Monday, January 17, 2011

Nuclear Reactors and Space Propulsion

The new NASA administrator, Charles Bolden, made a speech a year ago about the future of the agency. He spoke of game-changing technologies that would allow astronauts to travel to Mars in "days not months". Bolden is referring to a new kind of space propulsion, one that has not yet been used to push astronauts around in space. These rockets don't derive their energy from the chemical combustion of propellant, but rather from an external thermal or electrical source. As a consequence, they can accelerate exhaust gases to far greater velocities than chemical rockets can—so long as they have enough power available from the external source.

VASIMR concept with nuclear reactors
One concept for a nuclear-powered
VASIMR rocket
What Bolden didn't make clear was the amount of power needed to get to Mars so quickly. His remarks are informed by a study on the VASIMR plasma rocket, which concluded an expedition could reach Mars in 39 days if it had an available power of 200 megawatts. Two hundred megawatts of electrical power is an enormous amount. The whole International Space Station generates less than 250 kilowatts from its solar arrays, so it would take about 1000 times as many solar arrays for VASIMR to get humans to Mars in 39 days. To make things worse, the intensity of sunlight drops off as one travels away from the Sun. Solar panels alone will not work for a human mission to Mars.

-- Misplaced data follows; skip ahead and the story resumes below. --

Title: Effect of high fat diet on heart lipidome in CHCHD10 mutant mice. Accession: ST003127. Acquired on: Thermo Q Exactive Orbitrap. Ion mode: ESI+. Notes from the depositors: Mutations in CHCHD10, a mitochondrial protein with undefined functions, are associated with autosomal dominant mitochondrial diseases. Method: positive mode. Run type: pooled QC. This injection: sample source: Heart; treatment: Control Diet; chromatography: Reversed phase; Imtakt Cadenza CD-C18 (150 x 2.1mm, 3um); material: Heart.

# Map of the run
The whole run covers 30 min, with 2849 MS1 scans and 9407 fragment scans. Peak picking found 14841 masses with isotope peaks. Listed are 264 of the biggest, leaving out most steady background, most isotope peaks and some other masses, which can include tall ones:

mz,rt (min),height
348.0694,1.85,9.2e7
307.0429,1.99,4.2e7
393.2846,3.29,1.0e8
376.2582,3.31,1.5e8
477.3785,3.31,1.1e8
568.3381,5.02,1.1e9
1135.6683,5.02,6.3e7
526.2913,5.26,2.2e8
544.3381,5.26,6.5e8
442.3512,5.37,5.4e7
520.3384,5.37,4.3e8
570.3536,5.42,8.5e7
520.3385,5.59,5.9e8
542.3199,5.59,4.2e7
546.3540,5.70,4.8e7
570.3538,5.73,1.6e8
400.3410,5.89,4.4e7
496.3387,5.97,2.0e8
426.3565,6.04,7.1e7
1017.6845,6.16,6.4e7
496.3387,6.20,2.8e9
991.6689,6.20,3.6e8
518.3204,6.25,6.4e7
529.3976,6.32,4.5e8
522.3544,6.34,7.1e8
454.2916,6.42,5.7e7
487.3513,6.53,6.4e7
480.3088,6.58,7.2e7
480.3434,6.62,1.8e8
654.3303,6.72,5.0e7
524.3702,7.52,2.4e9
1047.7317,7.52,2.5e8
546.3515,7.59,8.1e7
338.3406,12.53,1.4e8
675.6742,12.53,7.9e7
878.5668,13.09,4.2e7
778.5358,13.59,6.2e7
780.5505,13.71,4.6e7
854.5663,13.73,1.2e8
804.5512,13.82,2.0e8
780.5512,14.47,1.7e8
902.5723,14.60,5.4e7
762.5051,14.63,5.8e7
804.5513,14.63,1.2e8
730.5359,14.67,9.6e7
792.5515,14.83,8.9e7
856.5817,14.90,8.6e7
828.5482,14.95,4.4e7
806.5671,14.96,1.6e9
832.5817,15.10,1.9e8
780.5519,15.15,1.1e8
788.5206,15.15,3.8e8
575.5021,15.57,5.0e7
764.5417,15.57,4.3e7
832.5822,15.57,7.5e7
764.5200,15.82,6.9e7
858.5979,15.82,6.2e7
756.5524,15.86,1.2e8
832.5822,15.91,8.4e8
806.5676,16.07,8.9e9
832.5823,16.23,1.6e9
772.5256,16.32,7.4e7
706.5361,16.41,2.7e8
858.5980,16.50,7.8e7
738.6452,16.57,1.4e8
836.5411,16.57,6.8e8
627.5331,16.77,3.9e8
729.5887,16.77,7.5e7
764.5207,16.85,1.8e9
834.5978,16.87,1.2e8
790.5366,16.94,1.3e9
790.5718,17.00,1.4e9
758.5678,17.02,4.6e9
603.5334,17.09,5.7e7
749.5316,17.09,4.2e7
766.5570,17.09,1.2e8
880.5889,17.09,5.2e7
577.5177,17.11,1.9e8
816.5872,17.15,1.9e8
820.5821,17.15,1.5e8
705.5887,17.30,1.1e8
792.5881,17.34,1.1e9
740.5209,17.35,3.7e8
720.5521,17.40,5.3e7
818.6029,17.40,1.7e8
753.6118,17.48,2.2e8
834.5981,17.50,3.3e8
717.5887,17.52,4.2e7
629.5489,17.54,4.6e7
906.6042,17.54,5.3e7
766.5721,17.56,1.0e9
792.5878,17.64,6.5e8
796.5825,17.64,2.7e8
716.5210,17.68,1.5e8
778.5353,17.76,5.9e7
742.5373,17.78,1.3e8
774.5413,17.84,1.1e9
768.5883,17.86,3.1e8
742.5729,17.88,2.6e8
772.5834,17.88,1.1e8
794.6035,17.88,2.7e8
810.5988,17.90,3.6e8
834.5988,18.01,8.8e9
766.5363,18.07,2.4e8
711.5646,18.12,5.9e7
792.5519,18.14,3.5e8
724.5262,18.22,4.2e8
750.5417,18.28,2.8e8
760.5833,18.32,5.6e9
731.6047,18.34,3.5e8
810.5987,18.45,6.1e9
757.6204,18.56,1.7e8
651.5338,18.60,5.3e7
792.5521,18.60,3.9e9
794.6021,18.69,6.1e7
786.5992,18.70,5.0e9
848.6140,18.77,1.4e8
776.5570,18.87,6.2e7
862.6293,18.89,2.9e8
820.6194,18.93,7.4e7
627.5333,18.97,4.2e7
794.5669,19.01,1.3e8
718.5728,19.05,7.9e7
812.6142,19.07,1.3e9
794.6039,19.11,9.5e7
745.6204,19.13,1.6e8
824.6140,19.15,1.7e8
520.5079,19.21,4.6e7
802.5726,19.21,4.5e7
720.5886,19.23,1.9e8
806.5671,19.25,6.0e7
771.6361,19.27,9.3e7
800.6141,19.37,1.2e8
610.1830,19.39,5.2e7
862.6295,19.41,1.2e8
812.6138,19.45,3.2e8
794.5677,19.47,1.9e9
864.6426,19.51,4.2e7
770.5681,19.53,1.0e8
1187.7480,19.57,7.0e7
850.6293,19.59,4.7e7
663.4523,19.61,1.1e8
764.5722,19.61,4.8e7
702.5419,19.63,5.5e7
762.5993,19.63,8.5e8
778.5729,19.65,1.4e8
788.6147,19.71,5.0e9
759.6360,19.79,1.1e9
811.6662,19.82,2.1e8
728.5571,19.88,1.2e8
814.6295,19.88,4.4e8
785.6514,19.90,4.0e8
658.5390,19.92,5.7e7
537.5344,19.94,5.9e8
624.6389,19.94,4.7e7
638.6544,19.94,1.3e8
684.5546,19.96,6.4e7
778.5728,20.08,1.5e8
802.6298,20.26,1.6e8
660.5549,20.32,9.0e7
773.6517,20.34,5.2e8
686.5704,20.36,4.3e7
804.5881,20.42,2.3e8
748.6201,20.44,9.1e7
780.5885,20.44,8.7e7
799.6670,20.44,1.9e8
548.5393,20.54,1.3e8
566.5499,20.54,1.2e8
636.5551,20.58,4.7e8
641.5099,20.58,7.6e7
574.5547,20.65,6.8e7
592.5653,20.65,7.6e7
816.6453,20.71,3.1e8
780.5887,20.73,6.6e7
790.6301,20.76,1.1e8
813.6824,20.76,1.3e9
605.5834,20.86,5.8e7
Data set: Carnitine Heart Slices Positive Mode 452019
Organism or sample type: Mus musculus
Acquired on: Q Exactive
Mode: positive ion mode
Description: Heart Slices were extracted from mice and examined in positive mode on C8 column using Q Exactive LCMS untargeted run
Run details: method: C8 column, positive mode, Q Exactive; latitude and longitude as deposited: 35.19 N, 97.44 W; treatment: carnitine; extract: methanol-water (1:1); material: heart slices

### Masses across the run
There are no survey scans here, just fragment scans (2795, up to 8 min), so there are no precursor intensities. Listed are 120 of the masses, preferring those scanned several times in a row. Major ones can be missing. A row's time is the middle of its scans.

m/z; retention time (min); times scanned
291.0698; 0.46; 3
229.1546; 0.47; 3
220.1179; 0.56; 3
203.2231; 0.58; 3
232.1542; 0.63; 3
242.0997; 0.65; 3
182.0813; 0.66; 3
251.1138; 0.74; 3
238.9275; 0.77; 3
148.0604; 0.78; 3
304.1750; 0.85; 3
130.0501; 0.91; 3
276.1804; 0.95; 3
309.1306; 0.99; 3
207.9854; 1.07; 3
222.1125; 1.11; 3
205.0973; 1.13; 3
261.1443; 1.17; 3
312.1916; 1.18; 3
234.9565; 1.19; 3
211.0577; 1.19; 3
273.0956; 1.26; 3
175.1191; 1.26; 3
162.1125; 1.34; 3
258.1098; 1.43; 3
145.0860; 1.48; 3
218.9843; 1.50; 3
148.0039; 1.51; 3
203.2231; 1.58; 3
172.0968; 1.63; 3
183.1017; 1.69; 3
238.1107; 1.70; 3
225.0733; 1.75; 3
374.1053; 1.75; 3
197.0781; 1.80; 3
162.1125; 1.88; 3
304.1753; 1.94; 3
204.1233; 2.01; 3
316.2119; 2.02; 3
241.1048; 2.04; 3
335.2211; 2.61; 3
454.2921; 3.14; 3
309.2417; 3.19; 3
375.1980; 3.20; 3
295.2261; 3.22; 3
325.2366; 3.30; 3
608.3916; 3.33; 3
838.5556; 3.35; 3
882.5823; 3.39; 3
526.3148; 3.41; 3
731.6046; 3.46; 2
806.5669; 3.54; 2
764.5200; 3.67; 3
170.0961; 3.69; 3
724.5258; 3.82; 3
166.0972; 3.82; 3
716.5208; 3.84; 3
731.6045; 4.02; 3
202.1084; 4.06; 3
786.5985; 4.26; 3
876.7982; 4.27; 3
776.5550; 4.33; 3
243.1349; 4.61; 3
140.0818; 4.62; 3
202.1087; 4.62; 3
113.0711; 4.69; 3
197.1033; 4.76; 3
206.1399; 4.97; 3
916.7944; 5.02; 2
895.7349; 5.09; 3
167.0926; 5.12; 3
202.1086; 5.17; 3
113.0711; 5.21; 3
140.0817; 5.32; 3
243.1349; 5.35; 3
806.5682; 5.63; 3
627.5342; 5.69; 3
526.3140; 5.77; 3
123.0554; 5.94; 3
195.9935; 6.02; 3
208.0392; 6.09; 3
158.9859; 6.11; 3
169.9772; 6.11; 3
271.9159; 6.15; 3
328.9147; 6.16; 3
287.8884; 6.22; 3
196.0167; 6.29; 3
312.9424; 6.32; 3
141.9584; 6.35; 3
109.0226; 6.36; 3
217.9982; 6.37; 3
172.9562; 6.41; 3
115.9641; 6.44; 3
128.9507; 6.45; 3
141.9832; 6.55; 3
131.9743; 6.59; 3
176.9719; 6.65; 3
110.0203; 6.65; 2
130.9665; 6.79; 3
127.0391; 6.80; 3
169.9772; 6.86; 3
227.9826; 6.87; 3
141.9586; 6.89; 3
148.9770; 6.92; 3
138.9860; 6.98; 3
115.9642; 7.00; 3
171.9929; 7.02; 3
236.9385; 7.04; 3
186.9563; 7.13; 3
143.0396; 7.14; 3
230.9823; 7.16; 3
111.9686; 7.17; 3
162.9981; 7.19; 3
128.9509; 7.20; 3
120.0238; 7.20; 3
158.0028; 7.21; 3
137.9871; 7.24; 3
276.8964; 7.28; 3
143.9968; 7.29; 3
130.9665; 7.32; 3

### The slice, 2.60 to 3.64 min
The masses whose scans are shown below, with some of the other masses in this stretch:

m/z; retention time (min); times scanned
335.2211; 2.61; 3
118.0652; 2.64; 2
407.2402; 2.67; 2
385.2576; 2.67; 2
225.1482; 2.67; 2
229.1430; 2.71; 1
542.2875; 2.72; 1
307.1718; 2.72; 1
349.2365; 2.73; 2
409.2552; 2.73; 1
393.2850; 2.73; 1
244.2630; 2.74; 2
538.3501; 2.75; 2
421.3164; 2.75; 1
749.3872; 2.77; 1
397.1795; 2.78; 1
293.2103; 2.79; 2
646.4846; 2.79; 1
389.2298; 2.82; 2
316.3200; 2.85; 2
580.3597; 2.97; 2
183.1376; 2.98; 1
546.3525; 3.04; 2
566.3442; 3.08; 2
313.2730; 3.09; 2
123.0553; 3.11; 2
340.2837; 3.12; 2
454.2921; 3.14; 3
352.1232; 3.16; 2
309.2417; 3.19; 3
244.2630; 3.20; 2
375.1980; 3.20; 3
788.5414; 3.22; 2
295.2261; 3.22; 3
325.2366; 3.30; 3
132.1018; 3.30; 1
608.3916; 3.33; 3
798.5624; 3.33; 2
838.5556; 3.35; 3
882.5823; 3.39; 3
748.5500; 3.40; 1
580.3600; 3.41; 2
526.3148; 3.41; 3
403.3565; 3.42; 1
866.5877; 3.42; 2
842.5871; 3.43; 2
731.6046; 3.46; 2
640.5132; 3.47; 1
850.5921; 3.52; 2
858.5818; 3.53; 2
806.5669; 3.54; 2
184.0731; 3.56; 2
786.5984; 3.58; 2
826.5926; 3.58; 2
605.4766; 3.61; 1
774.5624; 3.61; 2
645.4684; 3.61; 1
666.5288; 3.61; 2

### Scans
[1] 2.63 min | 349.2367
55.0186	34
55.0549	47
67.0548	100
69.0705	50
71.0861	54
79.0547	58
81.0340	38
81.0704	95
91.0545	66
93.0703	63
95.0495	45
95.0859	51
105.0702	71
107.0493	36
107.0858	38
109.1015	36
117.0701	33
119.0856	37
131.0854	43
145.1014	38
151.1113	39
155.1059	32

The only realistic sources of power for these rockets are nuclear fission reactors. One nuclear reactor was flown in space by the United States in the 1960s, and over 30 were flown by the Soviet Union. Nonetheless, these reactors produced far less than 200 megawatts. A Nimitz-class aircraft carrier uses two reactors, each capable of producing 100 megawatts of electrical power. So it would take the power plant of one of these carriers for the VASIMR to push a crew to Mars in 39 days. Someone will have to get started on designing these reactors if NASA is going to live up to Bolden's words.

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